It is exceptionally lightweight, weighs only 45 grams, and therefore can be very easily stored, carried, and used.
Once it folds, it measures 37 x 52 mm and is comparable to lipstick. Therefore, it allows for outstanding portability and can be easily stored.
Featuring an adjusted distribution that's spread over a large area. It allows for quick heating. In addition, it also works quite well with the LPG adapter for Coleman-style gas bottles.
I don’t want this review to steer anyone away from buying this stove; the stove is great! I was buying OliCamp stoves, the Kinetic for example, until I realized they were made by Deer Maple too. Since then, I’ve bought a few Fire Maple products and have been very happy with them and their performance. You could save a small amount of money and go with the copy-cat BRS-3000T, or go with the FM-300T instead and have better quality materials and the original micro canister stove in your kit. I’d opt for the latter. My issue with this particular stove was simply its timing during assembly. Others I’m quite sure are fine; I just was unlucky. The valve is rotated slightly from where it should be in relation to the stem and it’s keyed burner. Because if this, one of the pot-support legs doesn’t fold all the way in, neither does the valve handle, so I lose some space in my pot. I was able to break the too nut free, but not the bottom nut and I’m scared I’ll damage the stove if I put too much force on it.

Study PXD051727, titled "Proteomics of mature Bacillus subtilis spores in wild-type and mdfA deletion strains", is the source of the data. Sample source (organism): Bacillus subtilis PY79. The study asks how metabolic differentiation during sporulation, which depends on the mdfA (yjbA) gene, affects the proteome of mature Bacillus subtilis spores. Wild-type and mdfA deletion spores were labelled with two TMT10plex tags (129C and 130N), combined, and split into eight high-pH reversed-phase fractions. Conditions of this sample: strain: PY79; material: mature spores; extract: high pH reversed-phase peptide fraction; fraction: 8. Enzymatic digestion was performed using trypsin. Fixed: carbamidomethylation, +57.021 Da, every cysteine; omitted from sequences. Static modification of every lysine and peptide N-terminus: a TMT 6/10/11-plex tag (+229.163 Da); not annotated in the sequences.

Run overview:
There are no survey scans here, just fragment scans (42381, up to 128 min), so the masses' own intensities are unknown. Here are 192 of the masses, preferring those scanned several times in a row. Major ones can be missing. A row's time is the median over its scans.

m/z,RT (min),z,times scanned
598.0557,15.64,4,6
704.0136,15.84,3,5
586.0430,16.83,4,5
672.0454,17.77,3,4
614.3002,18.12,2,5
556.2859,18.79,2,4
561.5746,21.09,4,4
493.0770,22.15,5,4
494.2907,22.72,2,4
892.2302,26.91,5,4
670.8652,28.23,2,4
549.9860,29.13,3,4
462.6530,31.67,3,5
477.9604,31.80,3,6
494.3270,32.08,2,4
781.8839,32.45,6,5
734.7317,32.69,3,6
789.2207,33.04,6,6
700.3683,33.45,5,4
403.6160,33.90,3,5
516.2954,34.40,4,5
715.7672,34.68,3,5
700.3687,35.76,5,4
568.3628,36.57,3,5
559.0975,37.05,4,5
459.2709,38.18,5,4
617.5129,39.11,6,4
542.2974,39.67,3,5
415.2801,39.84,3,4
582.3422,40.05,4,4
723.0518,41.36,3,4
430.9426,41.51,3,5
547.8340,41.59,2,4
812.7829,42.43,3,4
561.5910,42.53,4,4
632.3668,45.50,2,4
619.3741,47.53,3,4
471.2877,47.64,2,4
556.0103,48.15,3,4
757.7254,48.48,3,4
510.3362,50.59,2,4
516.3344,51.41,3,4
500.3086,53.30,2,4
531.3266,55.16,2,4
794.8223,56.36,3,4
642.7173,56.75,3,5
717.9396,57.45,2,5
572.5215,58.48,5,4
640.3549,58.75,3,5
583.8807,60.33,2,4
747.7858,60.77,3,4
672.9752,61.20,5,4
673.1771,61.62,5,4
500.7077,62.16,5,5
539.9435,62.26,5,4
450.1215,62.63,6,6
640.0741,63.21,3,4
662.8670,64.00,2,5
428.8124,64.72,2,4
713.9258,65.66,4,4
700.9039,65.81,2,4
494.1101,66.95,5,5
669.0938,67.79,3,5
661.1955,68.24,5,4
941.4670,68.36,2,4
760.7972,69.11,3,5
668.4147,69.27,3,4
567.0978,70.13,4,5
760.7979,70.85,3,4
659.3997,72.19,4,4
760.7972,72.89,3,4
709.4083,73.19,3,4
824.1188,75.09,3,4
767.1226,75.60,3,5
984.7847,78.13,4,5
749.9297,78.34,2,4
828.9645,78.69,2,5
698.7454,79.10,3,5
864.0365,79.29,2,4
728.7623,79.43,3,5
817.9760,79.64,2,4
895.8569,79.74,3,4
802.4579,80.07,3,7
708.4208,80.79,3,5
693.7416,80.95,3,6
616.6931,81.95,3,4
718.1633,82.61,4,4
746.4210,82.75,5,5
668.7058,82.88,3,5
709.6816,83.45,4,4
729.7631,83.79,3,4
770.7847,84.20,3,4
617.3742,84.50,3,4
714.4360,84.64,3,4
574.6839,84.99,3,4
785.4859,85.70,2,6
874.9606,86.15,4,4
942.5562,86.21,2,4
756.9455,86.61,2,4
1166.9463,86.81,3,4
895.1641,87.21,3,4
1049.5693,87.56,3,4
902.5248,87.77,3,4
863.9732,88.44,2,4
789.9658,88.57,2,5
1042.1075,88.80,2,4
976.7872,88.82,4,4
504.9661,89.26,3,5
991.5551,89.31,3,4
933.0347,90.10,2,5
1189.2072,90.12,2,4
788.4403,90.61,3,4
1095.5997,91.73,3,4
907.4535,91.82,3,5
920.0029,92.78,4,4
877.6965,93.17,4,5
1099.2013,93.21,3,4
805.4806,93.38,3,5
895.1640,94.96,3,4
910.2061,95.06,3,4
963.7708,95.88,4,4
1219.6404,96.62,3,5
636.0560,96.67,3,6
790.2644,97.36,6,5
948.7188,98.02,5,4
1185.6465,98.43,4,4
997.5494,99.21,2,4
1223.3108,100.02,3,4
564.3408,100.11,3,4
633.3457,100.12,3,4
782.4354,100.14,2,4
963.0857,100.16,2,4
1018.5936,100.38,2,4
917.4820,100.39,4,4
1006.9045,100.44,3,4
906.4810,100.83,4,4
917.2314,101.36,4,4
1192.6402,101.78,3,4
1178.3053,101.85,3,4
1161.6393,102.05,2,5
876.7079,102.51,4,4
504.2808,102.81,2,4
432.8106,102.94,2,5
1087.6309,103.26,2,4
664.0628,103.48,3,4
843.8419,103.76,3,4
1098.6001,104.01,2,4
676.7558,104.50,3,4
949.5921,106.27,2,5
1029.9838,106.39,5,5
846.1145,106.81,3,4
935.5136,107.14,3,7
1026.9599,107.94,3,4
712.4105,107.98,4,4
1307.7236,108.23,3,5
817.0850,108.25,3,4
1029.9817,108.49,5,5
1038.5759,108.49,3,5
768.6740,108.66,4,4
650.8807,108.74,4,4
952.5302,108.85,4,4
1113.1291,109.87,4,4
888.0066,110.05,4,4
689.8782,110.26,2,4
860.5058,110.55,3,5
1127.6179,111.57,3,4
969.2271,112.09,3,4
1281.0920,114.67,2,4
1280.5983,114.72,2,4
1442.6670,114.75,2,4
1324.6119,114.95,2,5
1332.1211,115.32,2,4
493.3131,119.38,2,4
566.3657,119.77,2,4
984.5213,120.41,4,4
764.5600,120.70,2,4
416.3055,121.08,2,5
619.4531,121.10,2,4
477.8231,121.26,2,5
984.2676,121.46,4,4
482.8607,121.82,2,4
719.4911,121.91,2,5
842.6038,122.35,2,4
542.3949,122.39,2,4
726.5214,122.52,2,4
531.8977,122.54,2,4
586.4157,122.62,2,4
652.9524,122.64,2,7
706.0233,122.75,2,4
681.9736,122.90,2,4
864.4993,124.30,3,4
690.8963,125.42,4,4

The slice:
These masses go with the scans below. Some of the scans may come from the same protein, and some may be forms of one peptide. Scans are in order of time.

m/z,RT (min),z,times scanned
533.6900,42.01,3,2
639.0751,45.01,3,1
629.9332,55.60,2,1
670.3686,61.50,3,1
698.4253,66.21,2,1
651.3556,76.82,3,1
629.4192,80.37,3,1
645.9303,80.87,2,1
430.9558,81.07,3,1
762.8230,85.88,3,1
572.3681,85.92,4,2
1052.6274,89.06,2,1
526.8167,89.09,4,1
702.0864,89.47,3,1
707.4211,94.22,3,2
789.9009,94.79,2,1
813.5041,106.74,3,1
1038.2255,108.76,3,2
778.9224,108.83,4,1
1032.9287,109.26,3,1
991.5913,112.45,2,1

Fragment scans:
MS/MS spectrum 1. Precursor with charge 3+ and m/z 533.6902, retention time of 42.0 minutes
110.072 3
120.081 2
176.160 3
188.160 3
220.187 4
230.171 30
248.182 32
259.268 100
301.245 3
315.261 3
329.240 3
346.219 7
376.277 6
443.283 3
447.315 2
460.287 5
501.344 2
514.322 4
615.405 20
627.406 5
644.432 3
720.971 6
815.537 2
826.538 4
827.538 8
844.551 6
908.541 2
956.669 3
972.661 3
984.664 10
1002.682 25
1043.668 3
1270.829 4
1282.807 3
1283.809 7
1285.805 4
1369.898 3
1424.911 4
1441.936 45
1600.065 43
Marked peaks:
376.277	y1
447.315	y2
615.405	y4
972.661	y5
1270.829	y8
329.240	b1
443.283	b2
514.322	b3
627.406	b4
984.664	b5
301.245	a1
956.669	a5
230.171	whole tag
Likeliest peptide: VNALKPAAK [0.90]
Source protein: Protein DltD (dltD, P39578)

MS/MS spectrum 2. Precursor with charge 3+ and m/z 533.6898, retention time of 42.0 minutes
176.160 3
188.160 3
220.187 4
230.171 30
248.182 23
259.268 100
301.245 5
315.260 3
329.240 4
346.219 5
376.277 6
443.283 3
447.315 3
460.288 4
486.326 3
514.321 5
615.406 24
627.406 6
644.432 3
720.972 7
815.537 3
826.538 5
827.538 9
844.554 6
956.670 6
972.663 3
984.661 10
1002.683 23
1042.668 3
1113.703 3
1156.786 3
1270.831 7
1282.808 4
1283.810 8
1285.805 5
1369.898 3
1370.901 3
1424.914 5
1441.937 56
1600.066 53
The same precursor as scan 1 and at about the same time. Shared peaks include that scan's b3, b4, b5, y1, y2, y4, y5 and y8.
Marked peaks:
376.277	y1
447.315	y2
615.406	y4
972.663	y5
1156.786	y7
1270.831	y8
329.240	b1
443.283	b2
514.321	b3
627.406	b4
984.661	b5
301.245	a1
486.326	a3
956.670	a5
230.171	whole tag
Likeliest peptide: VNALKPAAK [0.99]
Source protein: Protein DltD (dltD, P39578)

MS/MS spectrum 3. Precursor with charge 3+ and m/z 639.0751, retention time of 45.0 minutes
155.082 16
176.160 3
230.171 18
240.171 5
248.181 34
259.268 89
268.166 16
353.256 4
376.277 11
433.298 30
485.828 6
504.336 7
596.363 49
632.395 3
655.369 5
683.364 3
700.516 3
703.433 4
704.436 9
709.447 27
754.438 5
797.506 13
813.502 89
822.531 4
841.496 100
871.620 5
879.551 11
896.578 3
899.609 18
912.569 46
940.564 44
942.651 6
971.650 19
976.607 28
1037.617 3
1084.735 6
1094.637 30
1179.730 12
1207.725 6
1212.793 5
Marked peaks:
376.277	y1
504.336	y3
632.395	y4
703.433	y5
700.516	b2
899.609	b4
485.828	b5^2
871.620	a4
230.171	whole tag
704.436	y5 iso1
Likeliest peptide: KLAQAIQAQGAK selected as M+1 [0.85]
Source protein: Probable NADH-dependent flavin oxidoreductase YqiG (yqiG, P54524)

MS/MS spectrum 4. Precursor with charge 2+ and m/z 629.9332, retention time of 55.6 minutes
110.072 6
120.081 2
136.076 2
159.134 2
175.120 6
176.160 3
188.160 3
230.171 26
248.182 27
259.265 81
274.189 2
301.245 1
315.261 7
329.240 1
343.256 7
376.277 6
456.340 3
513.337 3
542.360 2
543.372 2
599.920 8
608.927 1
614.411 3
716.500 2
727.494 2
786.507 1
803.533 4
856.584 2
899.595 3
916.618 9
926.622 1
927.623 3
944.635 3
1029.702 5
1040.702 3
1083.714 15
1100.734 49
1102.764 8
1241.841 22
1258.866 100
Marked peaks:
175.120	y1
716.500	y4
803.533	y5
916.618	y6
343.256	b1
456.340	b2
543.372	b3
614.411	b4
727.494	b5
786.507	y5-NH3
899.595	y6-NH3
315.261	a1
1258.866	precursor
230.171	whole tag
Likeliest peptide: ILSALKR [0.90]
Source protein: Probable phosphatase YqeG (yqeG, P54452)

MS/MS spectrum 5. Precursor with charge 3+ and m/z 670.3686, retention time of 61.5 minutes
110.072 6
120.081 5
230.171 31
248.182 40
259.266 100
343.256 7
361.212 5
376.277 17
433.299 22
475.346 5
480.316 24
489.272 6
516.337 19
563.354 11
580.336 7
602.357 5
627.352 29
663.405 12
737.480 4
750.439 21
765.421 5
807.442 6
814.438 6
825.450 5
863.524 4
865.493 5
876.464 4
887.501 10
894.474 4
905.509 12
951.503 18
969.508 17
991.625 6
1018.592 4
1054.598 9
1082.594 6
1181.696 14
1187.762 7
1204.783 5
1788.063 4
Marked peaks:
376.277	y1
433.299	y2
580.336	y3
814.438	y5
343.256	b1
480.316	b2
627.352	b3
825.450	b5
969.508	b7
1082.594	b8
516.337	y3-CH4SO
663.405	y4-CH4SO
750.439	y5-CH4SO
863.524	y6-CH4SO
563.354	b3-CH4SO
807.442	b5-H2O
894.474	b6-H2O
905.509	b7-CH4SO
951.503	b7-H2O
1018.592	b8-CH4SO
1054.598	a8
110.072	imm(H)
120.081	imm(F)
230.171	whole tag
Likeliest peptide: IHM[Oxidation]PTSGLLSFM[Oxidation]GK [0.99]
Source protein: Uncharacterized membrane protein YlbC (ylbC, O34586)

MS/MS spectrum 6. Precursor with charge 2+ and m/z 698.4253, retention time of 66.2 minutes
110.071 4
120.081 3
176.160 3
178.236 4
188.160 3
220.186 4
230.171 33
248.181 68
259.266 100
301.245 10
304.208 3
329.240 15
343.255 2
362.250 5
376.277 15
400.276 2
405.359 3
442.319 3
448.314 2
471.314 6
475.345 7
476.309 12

It works great! You can actually simmer with it which is a huge plus for me, it’s super light and fits in my pot along with a fuel can and lighter. The stand is a little stiff but not a deal breaker.
This stove works great for boiling water very quickly. It took about 4-5 minutes to bring about 2 quarts of water to a rapid boil. This stove is so lightweight and compact that from now on I'll use it when I need a quick boil, and use the 116-T for sautéing and wider flame distribution. It is a great stove to have in a go bag, lightweight camping gear, or anything you want to save space and not weigh down with heavy portable cooking gear. Came with a rip stop style protective bag that you can tuck away nearly anywhere! Highly recommend.